One of the best examples of this is the Adobe Creative Cloud. For years creative agencies purchased enterprise licences for Adobe’s programmes such as Photoshop, InDesign and Flash, either as individual applications or as part of specific suites for their creative professionals. The investment was sizeable, and for some agencies, this meant that they couldn’t afford to invest in updated versions of the software for a number of years.
In 2011, Adobe unveiled Creative Cloud, a monthly or annual subscription service that delivers these programmes online. The software is downloaded from the Internet, installed directly on a local computer and can be used as long as the subscription remains valid. Access to the Creative Cloud is available through multiple licencing options and for short and long term subscriptions. For example, a company that is providing graphics for a sports channel can purchase access to the entire suite of video production apps for a three-person team for a year. On the other end of the spectrum a freelance journalist can purchase access to Adobe InDesign for one month only so they can mock up a portfolio of their work.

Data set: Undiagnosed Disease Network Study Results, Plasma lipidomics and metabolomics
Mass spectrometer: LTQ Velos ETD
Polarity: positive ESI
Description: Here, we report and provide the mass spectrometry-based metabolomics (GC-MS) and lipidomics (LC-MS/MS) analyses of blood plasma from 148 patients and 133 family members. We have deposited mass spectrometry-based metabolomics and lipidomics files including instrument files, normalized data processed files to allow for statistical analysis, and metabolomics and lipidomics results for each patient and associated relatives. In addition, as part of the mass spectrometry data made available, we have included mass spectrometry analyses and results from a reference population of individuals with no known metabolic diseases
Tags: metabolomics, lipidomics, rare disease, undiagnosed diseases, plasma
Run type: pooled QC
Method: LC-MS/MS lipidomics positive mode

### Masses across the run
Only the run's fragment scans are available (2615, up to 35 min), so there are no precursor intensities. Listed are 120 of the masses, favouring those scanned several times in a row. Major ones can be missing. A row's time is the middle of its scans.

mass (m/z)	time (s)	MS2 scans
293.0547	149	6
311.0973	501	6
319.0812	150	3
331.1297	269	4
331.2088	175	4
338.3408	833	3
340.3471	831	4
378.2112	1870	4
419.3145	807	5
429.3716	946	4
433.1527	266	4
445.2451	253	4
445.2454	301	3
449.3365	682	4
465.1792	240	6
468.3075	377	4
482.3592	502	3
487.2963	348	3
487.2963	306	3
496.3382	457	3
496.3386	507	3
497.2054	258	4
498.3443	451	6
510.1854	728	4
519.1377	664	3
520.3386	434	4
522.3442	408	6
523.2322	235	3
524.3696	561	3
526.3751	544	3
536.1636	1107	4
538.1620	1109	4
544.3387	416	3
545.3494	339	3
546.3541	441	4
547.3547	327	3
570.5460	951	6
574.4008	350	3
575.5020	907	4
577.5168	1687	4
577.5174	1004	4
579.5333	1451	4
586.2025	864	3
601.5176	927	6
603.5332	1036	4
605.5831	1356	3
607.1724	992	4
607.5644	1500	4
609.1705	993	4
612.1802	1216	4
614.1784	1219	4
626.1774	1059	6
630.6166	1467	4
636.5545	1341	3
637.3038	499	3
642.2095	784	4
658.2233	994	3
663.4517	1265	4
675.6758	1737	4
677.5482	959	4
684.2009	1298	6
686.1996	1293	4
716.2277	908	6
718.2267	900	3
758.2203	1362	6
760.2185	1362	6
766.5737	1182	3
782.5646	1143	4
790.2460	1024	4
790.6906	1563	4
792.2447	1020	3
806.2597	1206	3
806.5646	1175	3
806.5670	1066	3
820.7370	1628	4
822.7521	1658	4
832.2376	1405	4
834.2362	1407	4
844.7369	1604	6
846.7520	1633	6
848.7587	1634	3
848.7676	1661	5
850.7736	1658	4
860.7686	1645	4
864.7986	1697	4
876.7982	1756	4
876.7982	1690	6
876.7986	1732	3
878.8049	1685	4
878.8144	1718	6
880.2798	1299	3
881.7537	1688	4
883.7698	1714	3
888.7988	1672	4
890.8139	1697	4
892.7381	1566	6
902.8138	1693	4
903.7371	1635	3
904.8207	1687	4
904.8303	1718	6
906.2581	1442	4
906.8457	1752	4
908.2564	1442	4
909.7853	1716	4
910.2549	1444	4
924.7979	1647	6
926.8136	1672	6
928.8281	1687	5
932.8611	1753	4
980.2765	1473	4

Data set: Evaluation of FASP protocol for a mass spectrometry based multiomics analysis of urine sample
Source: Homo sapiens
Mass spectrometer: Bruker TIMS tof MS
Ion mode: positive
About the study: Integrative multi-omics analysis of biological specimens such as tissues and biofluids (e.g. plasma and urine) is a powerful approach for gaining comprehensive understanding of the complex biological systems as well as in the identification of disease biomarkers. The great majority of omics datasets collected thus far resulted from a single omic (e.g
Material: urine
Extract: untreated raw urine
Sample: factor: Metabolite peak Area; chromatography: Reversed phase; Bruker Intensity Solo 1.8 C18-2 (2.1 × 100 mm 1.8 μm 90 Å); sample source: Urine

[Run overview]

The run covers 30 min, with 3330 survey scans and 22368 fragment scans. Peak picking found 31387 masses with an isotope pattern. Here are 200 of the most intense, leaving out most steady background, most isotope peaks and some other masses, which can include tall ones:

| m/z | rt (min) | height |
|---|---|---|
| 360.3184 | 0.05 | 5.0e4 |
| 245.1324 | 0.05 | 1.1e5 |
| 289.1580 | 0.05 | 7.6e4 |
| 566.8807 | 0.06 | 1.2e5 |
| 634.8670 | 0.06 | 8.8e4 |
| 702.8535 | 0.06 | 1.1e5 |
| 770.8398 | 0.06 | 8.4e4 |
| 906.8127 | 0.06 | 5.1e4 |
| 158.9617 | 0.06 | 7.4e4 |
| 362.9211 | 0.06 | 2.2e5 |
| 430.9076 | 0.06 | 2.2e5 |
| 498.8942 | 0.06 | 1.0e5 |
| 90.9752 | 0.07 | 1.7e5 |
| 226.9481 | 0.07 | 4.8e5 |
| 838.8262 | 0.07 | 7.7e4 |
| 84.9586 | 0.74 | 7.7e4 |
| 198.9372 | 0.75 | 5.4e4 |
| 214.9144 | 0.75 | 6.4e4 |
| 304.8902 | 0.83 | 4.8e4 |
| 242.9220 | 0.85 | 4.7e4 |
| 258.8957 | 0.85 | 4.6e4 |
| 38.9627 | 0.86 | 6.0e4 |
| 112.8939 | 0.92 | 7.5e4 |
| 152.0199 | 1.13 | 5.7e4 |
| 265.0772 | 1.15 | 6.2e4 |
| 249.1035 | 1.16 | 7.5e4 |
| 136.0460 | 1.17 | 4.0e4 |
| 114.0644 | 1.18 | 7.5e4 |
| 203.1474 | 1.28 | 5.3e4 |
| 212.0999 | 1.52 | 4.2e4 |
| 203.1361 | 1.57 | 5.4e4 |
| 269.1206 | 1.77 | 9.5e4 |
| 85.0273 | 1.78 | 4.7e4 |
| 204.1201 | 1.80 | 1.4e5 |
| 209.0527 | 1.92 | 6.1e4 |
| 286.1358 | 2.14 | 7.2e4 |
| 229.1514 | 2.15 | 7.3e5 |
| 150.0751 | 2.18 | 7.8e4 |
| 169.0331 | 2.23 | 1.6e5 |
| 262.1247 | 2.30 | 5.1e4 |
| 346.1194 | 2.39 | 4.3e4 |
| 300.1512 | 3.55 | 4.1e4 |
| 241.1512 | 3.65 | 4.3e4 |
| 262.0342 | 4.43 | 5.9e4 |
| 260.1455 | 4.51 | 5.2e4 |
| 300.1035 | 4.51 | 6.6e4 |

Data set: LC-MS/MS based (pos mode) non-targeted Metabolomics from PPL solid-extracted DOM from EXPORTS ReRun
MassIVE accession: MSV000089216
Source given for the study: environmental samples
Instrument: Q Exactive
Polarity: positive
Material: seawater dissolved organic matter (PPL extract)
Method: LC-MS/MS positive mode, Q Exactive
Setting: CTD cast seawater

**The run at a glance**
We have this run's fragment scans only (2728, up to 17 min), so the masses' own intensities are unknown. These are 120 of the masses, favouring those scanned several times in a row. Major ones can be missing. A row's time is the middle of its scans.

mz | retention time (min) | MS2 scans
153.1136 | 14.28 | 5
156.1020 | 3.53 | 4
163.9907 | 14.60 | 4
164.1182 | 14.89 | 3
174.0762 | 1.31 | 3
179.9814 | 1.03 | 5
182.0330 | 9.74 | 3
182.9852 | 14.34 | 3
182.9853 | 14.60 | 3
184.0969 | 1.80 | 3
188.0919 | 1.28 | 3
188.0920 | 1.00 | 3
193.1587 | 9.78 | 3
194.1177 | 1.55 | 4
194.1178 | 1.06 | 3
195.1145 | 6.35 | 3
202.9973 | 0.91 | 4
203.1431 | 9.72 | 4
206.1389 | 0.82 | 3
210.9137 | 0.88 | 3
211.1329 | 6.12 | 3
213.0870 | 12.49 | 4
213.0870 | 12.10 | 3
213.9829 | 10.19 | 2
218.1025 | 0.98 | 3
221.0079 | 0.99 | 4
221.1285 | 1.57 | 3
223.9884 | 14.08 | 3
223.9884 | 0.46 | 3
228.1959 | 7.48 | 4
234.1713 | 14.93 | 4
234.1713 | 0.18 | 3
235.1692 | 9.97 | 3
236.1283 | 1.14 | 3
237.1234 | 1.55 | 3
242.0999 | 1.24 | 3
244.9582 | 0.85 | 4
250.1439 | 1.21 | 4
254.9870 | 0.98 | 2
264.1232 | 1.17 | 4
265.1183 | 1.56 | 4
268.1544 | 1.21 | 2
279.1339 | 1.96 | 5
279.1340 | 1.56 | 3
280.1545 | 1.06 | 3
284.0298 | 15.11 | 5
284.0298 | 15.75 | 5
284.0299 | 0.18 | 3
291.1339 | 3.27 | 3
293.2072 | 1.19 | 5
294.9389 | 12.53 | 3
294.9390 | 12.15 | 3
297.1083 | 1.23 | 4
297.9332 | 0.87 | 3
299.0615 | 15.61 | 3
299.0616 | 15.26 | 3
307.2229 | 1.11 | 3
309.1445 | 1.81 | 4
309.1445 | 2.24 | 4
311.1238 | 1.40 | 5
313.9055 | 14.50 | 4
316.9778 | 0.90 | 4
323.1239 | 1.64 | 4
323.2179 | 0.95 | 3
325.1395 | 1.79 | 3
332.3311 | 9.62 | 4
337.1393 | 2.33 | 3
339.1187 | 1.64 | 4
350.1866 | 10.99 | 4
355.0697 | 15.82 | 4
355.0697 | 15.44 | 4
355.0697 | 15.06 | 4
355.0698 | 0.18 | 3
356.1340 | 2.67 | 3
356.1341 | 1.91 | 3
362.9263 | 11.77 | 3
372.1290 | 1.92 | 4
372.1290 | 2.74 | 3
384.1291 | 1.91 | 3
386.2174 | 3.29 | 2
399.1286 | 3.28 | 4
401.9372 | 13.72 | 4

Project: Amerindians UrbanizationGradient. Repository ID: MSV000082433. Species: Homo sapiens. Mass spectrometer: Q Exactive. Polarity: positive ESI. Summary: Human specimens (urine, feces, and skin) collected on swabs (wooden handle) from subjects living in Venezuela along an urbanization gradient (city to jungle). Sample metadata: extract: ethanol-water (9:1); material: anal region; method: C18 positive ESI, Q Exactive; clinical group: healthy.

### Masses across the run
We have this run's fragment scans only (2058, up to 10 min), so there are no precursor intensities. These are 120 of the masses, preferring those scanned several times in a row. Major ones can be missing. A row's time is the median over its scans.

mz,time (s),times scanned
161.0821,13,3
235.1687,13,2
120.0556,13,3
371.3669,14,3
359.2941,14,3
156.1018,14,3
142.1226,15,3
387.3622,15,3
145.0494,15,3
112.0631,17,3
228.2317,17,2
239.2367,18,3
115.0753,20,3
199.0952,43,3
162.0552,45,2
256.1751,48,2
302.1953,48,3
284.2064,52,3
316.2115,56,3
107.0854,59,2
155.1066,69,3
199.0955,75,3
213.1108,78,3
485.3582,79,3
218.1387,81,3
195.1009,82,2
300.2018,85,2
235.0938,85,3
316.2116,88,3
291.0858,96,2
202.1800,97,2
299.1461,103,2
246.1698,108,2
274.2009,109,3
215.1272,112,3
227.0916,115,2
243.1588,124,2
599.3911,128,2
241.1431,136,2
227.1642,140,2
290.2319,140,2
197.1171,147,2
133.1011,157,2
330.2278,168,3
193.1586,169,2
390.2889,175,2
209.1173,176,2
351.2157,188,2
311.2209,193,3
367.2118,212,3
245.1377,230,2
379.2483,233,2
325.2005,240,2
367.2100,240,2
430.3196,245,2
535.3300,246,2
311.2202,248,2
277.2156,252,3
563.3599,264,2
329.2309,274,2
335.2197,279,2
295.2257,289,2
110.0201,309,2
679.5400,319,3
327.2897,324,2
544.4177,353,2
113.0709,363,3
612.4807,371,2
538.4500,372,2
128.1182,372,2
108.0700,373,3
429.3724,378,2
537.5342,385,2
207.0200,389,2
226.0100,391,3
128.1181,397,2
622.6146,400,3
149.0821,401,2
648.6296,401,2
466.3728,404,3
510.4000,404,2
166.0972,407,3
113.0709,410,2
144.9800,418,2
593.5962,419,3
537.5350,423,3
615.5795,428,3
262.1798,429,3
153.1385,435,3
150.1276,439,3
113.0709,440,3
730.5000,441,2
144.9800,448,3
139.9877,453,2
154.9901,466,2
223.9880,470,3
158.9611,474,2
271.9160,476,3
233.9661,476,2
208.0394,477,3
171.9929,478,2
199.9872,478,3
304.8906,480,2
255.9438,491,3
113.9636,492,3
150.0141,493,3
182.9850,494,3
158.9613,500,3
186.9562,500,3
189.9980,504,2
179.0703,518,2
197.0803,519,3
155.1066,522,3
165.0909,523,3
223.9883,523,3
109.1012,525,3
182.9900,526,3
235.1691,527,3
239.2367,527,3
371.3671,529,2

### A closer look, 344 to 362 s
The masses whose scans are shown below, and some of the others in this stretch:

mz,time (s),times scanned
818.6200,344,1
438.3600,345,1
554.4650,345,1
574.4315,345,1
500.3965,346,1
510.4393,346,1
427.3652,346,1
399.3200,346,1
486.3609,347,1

This type of flexible subscription-based cloud services is now present in the financial sector and in other industries in the form of sales and accounting software.
3. Data security
Perhaps one of the most talked about, perceived flaws of cloud services is security. It is often the assumption that if an SME was to store its data in the cloud, it is then taking a huge risk because the servers that are hosting the data are not instantly accessible to them. It obviously depends on the security capabilities of each individual SME, but it is likely that a business that has a staff of 1-10 people will not be able to compete with the security offerings of a cloud services company that has been setup to manage the business of hundreds of different firms.